44

I am trying to create a symbolic link on my win7 64bit machine to redirect the iTunes backup data to another drive. I am pretty sure the syntax is correct but cannot understand how to clear this error. I have tried both commands below which have the same error. I am running in Administrator Command Window. Could there be some corporate group policy preventing me from running this command?

mklink /D "C:\Users\odellt1\AppData\Roaming\Apple Computer\MobileSync\Backup" "E:\Apple Computer\MobileSync\Backup" 

or

mklink /J "C:\Users\odellt1\AppData\Roaming\Apple Computer\MobileSync\Backup" "E:\Apple Computer\MobileSync\Backup"

Error

Cannot create a file when that file already exists.

4
  • which one is the original directory? May 1 '13 at 20:55
  • the original directory is C:\Users\odellt1\AppData\Roaming\Apple Computer\MobileSync\Backup
    – ChiliYago
    May 1 '13 at 21:39
  • Does the folder you're linking to on the E drive exist? Does a folder of the same name as the link exist on the C drive? Is the E drive formatted in NTFS? May 3 '13 at 5:36
  • 1
    The syntax is correct, before running this command, perform the following steps. Move all the contents of current mobilesync backup folder to E:\Apple Computer\MobileSync\Backup. Once done, delete the empty backup subfolder from "C:\Users\odellt1\AppData\Roaming\Apple Computer\MobileSync". A Junction can only be created if a subfolder with the same name does not exist at the location. Sep 21 '17 at 12:55
47

the syntax is incorrect. mklink has the following synatx:

mklink [options] <Link> <Target>

Target is the file/folder that exists, and Link is the created one that links to the target.

so the command should be:

mklink /D "E:\Apple Computer\MobileSync\Backup"  "C:\Users\odellt1\AppData\Roaming\Apple Computer\MobileSync\Backup"

See the Microsoft Documentation for mklink usage.

4
  • 1
    I have gone through the docs and being so brief you would think it would be no problem to run. However no luck, even reversing the link/target like you suggest results in the same error message.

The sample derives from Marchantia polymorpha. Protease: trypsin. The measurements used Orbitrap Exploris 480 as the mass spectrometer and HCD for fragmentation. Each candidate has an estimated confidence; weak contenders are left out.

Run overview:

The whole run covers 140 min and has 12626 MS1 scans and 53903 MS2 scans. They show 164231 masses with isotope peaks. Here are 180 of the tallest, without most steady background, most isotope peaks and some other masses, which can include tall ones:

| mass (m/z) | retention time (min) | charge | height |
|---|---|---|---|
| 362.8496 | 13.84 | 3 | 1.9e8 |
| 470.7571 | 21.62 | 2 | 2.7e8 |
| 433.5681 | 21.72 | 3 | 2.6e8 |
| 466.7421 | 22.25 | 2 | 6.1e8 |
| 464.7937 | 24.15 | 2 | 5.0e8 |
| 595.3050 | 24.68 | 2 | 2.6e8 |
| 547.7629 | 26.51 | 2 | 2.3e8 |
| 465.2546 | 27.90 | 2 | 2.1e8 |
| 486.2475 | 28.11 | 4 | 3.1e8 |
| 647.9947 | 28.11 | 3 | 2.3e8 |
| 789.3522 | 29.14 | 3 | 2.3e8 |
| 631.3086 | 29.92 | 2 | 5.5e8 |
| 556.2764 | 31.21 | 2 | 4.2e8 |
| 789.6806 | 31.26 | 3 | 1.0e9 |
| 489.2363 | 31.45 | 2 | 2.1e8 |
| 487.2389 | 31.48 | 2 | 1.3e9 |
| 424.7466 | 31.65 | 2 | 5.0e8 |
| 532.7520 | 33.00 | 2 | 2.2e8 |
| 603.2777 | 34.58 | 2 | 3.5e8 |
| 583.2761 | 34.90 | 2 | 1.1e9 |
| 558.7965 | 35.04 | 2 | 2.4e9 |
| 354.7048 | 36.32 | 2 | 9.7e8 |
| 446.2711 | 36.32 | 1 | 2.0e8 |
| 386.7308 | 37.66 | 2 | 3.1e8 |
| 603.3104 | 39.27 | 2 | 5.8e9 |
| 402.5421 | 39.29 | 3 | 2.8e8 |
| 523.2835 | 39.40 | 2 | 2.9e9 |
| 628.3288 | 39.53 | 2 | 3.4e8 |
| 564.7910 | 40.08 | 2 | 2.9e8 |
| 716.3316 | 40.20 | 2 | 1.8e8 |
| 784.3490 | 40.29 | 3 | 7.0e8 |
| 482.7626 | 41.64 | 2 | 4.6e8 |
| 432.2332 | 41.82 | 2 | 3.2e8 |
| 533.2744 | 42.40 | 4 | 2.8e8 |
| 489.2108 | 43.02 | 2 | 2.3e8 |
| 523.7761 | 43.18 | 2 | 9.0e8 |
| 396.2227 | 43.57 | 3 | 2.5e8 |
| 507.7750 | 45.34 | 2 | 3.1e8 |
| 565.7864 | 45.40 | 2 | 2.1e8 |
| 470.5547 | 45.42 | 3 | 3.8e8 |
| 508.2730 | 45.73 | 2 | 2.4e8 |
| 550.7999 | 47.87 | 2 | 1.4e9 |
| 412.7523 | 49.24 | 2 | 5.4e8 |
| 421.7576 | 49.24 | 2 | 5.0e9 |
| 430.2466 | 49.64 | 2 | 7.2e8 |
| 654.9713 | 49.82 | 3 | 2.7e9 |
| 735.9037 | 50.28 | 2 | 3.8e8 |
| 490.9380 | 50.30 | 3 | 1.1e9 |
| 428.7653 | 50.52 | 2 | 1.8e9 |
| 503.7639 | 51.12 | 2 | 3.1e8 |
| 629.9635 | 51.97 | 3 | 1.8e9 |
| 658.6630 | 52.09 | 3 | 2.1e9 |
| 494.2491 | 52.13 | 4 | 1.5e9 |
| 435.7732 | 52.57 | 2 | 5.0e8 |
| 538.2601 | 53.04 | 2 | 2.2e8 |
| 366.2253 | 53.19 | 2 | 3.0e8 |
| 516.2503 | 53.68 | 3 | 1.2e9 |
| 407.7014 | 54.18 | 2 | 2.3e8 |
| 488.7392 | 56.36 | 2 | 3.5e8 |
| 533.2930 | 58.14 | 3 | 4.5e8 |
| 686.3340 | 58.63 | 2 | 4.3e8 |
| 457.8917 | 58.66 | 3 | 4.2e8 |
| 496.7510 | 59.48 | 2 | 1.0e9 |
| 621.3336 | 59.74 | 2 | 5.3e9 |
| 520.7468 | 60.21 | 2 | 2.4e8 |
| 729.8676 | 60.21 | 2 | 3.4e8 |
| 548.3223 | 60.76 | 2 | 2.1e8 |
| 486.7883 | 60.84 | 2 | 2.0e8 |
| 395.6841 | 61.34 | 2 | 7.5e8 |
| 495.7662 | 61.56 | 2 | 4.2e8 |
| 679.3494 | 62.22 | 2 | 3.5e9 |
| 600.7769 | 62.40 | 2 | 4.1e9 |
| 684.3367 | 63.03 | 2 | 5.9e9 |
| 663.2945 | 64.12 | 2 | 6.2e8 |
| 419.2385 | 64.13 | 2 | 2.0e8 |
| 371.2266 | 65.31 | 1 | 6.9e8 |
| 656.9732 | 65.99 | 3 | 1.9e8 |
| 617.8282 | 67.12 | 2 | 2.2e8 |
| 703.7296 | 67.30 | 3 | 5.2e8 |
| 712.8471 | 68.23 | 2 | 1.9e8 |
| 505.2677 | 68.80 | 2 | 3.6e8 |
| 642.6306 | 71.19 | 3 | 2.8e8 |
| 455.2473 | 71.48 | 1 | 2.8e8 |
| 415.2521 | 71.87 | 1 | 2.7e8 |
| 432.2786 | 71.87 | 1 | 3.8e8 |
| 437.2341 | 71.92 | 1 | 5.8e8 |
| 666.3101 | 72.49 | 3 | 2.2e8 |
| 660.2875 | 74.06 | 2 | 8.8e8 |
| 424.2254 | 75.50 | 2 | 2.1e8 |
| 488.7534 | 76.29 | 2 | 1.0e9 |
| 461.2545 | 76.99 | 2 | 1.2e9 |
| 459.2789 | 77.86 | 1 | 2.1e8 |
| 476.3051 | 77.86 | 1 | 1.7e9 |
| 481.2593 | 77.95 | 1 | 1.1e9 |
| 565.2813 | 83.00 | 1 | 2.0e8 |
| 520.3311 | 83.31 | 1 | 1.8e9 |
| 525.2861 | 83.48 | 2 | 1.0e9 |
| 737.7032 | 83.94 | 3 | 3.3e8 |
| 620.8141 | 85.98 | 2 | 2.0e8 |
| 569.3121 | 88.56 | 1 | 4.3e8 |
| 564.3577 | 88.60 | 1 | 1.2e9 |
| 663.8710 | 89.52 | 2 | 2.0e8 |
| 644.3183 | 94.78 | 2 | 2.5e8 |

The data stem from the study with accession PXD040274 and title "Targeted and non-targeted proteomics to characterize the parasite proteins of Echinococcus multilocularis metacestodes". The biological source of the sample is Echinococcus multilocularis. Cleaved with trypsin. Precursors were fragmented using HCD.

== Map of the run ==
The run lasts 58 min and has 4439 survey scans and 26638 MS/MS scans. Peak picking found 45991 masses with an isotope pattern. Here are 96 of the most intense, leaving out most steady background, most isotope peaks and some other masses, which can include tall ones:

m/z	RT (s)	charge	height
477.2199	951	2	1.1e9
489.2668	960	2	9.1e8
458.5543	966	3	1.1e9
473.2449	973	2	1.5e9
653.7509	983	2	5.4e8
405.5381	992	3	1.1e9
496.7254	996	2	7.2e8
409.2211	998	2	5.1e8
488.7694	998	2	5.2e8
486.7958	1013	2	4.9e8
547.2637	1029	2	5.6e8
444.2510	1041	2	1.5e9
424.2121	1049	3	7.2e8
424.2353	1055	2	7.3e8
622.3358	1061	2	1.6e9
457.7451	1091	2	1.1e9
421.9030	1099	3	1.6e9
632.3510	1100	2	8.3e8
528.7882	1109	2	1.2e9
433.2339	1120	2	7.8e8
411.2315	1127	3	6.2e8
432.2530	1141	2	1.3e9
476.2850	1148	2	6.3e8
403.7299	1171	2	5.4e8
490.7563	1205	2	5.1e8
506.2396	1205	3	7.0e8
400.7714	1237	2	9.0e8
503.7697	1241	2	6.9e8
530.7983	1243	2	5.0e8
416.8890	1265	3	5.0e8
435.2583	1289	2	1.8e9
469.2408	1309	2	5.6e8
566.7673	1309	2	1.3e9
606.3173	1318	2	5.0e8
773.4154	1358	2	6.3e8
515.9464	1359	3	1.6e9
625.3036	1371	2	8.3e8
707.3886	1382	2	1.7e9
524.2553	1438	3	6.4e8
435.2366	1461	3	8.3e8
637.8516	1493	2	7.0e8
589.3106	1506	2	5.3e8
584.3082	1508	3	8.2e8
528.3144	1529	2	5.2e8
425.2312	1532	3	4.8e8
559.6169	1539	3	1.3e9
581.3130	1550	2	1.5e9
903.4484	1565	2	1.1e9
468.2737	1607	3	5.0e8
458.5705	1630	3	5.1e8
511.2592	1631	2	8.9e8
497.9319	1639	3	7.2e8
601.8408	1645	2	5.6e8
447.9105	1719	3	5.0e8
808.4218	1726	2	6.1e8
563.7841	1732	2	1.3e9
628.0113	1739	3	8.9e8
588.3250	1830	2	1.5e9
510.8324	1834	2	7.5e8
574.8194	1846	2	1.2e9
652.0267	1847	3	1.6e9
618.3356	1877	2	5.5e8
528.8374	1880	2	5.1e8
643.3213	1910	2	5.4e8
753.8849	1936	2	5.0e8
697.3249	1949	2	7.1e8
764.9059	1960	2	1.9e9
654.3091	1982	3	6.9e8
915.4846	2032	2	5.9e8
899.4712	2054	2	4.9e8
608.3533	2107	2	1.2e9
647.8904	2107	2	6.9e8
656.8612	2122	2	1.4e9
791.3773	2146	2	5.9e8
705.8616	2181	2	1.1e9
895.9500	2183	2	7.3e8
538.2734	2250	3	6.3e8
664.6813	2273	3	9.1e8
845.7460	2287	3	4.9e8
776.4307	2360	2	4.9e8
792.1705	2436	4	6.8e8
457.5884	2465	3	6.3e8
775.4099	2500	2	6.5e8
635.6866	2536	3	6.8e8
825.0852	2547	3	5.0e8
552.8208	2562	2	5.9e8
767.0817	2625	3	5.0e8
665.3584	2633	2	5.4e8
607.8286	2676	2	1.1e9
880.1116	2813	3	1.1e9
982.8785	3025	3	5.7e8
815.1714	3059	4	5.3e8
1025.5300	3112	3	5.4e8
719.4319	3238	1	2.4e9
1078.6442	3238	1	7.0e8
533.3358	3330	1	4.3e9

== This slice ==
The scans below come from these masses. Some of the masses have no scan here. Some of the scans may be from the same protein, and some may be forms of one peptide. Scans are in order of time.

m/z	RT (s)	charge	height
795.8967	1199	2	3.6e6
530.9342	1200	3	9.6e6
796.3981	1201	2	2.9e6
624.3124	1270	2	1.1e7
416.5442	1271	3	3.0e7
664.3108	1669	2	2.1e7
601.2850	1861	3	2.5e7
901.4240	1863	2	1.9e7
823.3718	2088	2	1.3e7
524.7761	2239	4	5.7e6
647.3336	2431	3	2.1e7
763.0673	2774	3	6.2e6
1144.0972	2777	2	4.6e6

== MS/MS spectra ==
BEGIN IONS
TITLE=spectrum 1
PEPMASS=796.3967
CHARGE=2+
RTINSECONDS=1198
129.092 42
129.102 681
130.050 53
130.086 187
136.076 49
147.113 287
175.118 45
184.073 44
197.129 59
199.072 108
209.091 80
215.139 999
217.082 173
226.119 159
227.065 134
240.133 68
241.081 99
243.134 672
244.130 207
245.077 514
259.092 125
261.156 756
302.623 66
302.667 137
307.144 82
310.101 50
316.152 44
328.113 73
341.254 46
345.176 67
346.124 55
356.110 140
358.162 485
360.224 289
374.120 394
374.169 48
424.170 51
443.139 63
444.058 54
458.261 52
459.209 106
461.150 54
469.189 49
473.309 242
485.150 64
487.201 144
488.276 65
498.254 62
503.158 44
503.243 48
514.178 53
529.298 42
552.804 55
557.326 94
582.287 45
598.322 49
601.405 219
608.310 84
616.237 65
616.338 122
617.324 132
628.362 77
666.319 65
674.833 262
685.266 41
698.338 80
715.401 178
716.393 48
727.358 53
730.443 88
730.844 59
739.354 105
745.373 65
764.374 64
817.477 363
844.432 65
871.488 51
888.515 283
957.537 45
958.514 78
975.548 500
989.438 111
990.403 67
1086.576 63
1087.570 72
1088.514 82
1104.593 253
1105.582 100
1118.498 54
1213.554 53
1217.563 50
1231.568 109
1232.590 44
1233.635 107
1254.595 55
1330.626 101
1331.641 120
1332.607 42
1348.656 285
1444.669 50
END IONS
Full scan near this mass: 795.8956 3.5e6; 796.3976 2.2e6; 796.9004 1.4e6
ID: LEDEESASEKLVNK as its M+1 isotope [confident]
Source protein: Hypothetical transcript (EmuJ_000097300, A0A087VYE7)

– ChiliYago
    May 1 '13 at 21:39
  • 2
    then you should check that E:\Apple Computer\MobileSync\Backup folder does not exists May 2 '13 at 9:50
  • 2
    That worked. I noticed that deleting the full path resulted in error: "The system cannot find the path specified." So I restored the path and deleted only the last folder in the path (Backup) and then it worked.
    – ChiliYago
    May 3 '13 at 21:27
  • 1
    This is not the correct answer. This creates a simlink, which does not redirect iTunes to another drive. It does the exact opposite - it directs another drive to the iTunes backup folder.
    – Vaiden
    Mar 30 '17 at 15:04
16

The simplest way is to delete the Backup folder in the original Apple Computer folder on the C:\ drive, but leave the MobileSync folder be. This is because you're trying to fake the existence of the Backup folder (so it must not exist already), but you also need its parents to exist.

Then, if we run the command:

mklink /J "%AppData%\Apple Computer\MobileSync\Backup" "E:\iTunes Backups"

Windows will hence create a hard link shortcut Backup on the C:\ drive.

1
  • 2
    This is the correct answer which does what OP meant to do
    – Vaiden
    Mar 30 '17 at 15:06
4

I had the same issue with the "file already exist error", until I used the "%AppData%':

mklink /J "%APPDATA%\Apple Computer\MobileSync\Backup" "E:\iTune Backups"

Junction created for C:\Users\Me\AppData\Roaming\Apple Computer\MobileSync\Backup <<===>> E:\iTune Backups

Note: Make sure you use straight quotes, otherwise you get a syntax command error.

2
  • I like this simple method making sure the source and target folders are not present before creating the junction. Creating the junction creates the source folder, but not the target folder. So I had to manually create the target folder and then all is functioning as expected.
    – timoto
    May 13 '16 at 23:43
  • This fixed it for me but would be nice to have an explanation as to why the %AppData% fixes it.
    – Aureis
    Oct 10 '16 at 0:49
3

I just wanted to add that the error you mentioned in your comment above System cannot find the path specified appears to happen when you are symbolically linking at a folder sub-level which doesn't exist at the link's original source.

Meaning you can't link

"c:\program files (x86)\some folder1\some folder2\"

to target

"d:\programs\some folder1\some folder2\"

It will not work unless at least

"c:\program files (x86)\some folder1"

exists as part of the link source. You would have to either link

"c:\program files (x86)\some folder1"

to

"g:\programs\some folder1" 

or you would have to create at least an empty folder at

"c:\program files (x86)\some folder1"

and then create the link

"c:\program files (x86)\some folder1\some folder2" 

to

"g:\programs\some folder1\some folder2"
1
  • This seems like a bug on Microsoft's part, but this answer is actually correct. When you link C:\foo to E:` for instance, E:\foo` must exist to cd into C:\foo; however, when you do cd, you're placed into E:` -- **not** E:\foo`. Thanks for pointing this out, I would have never figured it out. Aug 12 '14 at 17:42
0

Ransomware Protection can also cause this when you have "Controlled Folder Access" enabled.

  1. Press the Windows Key (or click the Start Menu)
  2. Start typing "Ransomware"
  3. Open "Ransomware Protection"
  4. Click "Block History"
  5. Click to expand the most recent item (assuming you've just got the error)
  6. Click "Yes" on the UAC (User Account Control) dialog that pops up
  7. Confirm the app (e.g. cmd.exe) and "Protected folder" listed
  8. Click "Actions" and choose "Allow on device"
  9. Re-run the command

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